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Cyberpunk 2077 publisher says it took the ‘wrong approach’ with PS4, Xbox One versions

Studio executives answered investor questions during a conference call

Talking to two characters in Cyberpunk 2077 Image: CD Projekt Red
Nicole Carpenter is a senior reporter specializing in investigative features about labor issues in the game industry, as well as the business and culture of games.

Top executives at Cyberpunk 2077 developer CD Projekt Red spoke to investors Tuesday to address the game’s recent rocky release. CD Projekt co-CEO Adam Kiciński told the group that the company’s management board was “too focused on releasing the game” and underestimated the scale of Cyberpunk 2077’s problems, according to a transcript of the call.

“We ignored signals about the need for additional time to refine the game on the base last-gen consoles,” Kiciński said. “It was the wrong approach and against our business philosophy.”

Cyberpunk 2077 was released on Dec. 10. Reviewers, including Polygon, were issued early release codes ahead of launch — but only on Windows PC, where the game runs best. Reviews were mixed, but many cited a large number of bugs even on Windows PC. Those bugs, however, were little compared to how the game ran on PlayStation 4 and Xbox One. Problems run the gamut from unplayable, game-breaking issues to silly bugs.

Michał Nowakowski, CD Projekt’s senior vice president of business development, reiterated that the management team didn’t address last-gen console issues well enough. When asked about how Cyberpunk 2077 got through Microsoft and Sony’s console certification process, Nowakowski said he assumed that the two companies trusted CD Projekt Red would fix the game ahead of launch.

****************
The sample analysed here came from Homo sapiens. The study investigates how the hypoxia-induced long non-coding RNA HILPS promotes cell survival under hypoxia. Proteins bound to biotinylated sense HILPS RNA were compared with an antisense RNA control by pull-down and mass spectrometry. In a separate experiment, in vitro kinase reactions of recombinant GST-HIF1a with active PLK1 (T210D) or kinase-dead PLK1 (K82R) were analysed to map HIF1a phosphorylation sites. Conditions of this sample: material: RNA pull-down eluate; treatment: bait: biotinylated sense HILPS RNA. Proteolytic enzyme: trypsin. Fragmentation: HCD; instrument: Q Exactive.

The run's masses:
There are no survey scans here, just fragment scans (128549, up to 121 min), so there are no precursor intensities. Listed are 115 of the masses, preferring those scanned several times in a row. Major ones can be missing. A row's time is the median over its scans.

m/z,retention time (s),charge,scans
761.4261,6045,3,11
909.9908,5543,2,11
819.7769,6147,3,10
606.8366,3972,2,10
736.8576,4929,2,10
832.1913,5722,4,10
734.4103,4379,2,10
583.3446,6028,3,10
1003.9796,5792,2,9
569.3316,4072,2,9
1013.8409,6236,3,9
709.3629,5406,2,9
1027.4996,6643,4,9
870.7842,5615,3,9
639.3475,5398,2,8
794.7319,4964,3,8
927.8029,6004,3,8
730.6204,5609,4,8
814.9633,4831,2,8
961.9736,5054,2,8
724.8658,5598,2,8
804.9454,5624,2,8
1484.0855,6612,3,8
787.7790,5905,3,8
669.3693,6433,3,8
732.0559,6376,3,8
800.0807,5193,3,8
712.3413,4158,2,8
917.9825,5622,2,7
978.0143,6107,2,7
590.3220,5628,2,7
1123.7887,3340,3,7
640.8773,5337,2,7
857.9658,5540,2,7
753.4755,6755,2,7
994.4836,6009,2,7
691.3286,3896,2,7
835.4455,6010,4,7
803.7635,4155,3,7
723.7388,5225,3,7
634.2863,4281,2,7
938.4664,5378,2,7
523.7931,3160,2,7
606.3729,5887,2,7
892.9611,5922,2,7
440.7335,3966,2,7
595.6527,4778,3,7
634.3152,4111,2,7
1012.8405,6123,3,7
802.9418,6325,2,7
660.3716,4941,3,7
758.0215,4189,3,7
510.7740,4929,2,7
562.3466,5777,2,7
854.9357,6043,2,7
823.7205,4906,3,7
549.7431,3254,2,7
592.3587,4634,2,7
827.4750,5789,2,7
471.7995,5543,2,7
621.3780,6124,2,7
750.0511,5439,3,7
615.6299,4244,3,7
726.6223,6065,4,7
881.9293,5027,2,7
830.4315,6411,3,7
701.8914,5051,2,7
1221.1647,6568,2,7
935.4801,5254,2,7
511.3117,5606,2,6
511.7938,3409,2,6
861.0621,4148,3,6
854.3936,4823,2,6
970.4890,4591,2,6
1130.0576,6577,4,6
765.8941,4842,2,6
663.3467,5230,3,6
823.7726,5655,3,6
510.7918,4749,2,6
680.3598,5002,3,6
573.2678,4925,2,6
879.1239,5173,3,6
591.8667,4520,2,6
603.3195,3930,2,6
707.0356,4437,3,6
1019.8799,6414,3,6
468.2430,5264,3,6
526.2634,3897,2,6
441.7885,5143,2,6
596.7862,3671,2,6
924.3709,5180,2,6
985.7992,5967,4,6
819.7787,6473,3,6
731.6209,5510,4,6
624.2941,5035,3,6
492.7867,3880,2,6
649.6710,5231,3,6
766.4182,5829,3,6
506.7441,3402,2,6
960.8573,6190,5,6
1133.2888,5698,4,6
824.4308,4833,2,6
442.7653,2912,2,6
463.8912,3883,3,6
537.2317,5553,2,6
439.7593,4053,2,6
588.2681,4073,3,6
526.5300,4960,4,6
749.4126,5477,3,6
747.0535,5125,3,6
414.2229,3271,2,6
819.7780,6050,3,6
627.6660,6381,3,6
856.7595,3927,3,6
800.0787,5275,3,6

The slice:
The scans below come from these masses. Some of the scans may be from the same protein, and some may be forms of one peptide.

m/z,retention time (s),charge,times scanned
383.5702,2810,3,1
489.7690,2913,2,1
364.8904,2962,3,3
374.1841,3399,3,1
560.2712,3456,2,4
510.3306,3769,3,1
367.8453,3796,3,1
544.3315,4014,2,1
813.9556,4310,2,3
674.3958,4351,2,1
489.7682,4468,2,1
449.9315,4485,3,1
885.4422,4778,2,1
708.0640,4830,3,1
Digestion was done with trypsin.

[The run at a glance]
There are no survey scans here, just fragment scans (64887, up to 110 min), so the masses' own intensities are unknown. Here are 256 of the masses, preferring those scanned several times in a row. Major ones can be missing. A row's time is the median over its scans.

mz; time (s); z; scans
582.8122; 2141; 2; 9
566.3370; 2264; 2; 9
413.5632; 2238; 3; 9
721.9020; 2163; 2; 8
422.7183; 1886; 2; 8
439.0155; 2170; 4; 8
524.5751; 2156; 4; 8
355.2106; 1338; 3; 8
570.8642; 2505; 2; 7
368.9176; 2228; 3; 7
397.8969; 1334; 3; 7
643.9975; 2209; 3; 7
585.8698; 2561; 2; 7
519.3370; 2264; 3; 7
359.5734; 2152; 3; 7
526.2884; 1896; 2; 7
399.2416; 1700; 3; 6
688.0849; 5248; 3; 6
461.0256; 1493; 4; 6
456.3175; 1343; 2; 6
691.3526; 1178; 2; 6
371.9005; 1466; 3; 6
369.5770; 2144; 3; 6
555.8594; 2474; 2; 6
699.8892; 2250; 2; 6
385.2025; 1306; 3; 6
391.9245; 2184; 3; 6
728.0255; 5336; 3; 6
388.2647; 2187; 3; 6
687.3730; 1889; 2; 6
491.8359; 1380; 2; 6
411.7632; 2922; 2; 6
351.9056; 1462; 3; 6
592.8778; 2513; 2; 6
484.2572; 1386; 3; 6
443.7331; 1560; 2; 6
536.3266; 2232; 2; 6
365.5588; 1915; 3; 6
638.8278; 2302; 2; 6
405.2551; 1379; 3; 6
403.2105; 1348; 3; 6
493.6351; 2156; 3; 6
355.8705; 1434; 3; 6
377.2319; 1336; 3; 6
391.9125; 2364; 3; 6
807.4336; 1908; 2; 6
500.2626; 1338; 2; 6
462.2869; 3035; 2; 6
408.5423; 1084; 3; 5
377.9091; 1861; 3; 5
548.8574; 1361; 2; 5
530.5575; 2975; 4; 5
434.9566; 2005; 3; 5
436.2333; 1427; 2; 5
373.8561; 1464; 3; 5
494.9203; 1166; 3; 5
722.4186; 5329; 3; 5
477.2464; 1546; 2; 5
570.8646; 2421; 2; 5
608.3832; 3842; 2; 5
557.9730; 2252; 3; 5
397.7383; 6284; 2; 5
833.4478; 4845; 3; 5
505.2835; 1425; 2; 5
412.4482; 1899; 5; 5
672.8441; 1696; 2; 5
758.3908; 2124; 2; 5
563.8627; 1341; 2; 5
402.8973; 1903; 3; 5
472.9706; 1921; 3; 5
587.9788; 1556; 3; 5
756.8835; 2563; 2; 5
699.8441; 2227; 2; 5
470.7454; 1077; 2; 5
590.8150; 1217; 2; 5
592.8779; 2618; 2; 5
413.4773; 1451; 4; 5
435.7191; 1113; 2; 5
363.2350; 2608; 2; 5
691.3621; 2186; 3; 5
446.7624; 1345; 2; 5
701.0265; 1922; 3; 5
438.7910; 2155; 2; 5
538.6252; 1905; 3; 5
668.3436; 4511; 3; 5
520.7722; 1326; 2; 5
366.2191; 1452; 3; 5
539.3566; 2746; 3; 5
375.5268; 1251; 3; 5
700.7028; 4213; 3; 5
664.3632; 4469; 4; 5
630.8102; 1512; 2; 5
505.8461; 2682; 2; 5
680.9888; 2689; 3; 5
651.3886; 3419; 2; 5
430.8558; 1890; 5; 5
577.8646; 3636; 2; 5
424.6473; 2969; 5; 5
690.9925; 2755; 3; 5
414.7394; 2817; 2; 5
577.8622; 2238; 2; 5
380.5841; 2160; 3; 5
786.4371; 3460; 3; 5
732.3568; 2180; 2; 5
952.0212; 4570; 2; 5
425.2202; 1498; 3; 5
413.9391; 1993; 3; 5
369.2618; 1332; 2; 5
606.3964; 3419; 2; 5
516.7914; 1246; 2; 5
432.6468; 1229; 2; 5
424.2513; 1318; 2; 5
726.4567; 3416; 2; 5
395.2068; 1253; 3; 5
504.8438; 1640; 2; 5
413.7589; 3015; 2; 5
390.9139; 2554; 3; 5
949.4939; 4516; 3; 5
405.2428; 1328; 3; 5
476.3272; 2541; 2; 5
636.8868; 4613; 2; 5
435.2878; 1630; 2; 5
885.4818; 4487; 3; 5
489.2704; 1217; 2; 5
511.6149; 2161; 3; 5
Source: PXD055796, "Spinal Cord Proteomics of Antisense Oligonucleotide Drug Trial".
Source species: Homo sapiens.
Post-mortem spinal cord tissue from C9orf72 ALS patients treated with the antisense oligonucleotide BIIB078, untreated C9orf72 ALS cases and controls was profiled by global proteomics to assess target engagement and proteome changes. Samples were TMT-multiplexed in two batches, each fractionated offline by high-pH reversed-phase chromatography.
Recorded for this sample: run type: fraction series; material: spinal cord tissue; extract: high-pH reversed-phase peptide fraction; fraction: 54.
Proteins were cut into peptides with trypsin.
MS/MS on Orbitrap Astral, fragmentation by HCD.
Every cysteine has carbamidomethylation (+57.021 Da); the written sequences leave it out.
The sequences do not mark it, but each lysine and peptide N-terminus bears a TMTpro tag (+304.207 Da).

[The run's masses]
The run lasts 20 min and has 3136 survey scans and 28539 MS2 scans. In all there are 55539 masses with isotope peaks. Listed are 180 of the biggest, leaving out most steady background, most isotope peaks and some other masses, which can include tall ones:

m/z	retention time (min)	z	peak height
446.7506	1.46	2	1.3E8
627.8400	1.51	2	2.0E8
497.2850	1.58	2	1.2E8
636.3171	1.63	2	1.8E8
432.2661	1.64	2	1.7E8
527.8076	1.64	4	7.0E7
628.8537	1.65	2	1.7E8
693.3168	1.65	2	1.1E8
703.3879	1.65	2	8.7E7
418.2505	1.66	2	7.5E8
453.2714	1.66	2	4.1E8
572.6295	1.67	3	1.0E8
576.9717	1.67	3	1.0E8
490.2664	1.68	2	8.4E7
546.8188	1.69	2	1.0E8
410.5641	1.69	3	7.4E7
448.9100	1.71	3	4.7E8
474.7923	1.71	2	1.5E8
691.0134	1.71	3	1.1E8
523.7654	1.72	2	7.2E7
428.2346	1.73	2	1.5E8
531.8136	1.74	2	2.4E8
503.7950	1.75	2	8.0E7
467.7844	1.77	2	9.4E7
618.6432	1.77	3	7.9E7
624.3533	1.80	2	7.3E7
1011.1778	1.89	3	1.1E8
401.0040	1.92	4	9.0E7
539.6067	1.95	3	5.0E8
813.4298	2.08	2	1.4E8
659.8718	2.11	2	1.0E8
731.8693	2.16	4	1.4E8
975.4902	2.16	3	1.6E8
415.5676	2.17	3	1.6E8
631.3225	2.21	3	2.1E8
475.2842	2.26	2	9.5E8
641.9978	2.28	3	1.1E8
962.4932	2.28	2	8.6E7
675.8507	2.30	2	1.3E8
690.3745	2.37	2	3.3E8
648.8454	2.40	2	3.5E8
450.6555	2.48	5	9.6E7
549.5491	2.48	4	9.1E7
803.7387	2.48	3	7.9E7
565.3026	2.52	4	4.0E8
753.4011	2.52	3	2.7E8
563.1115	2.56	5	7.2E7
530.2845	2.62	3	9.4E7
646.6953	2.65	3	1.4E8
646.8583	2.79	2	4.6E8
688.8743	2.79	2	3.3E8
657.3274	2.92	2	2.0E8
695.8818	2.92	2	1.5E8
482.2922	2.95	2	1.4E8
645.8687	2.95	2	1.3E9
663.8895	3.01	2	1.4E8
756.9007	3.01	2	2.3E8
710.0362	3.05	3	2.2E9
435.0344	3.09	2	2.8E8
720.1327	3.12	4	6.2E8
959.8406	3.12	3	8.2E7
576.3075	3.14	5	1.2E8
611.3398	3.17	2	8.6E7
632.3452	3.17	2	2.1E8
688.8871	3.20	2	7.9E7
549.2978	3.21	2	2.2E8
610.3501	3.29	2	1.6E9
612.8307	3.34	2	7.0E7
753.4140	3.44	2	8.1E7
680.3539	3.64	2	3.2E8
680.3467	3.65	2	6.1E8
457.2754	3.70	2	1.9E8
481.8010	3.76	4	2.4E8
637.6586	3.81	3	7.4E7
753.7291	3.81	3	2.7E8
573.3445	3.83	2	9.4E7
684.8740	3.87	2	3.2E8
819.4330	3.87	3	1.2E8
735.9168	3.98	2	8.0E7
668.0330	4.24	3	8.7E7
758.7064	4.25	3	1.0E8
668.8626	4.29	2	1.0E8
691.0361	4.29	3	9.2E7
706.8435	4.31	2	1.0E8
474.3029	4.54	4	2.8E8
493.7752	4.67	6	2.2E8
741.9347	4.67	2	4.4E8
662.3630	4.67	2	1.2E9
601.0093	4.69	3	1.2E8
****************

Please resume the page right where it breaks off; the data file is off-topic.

“Obviously, that did not come together exactly as he had planned,” he added. Nowakowski said updates will come in December, January, and February — with the “larger improvements” slated for the latter two months. Players shouldn’t expect the console versions to look or run like the Windows PC version, however: “That definitely isn’t going to happen,” Nowakowski said.

“I’m not saying it’s going to be a bad game — but if you’re [sic] expectations regarding, say, visuals or other performance angle, are like this, then we’re openly stating that’s not going to be the case,” he said. “It will be a good, playable, stable game, without glitches and crashes, though. That’s the intention.”

Co-CEO Marcin Iwiński added that he hopes players will be able to enjoy the experience on consoles “by Christmas,” noting that the major updates are coming after that.

On Monday, CD Projekt Red apologized to players on Monday for not showing last-gen console footage — “not allowing [players] to make a more informed decision about [their] purchase.” In that note, published on Twitter, CD Projekt Red said players can get refunds for their game by contacting Microsoft or Sony. Some players have reported that the console makers are denying refunds. Some believed that CD Projekt Red’s message implied that refunds would be guaranteed, but the developer clarified in Tuesday’s conference call that it has no special arrangement with Microsoft or Sony regarding refunds. To get a refund on a purchase, it must meet the requirements set up via the particular storefront. For instance, Sony’s policy is that players can get a refund on purchases made within 14 days, if the software hasn’t been downloaded. Valve’s Steam storefront is similar — refunds are available for games purchased within a 14-day time frame, though it allows for two hours of play time.

During the call, CD Projekt Red did not address criticism of the developer’s mandatory “crunch” period, nor did it comment on ongoing accusations of transphobia. The full transcript of the call is available online.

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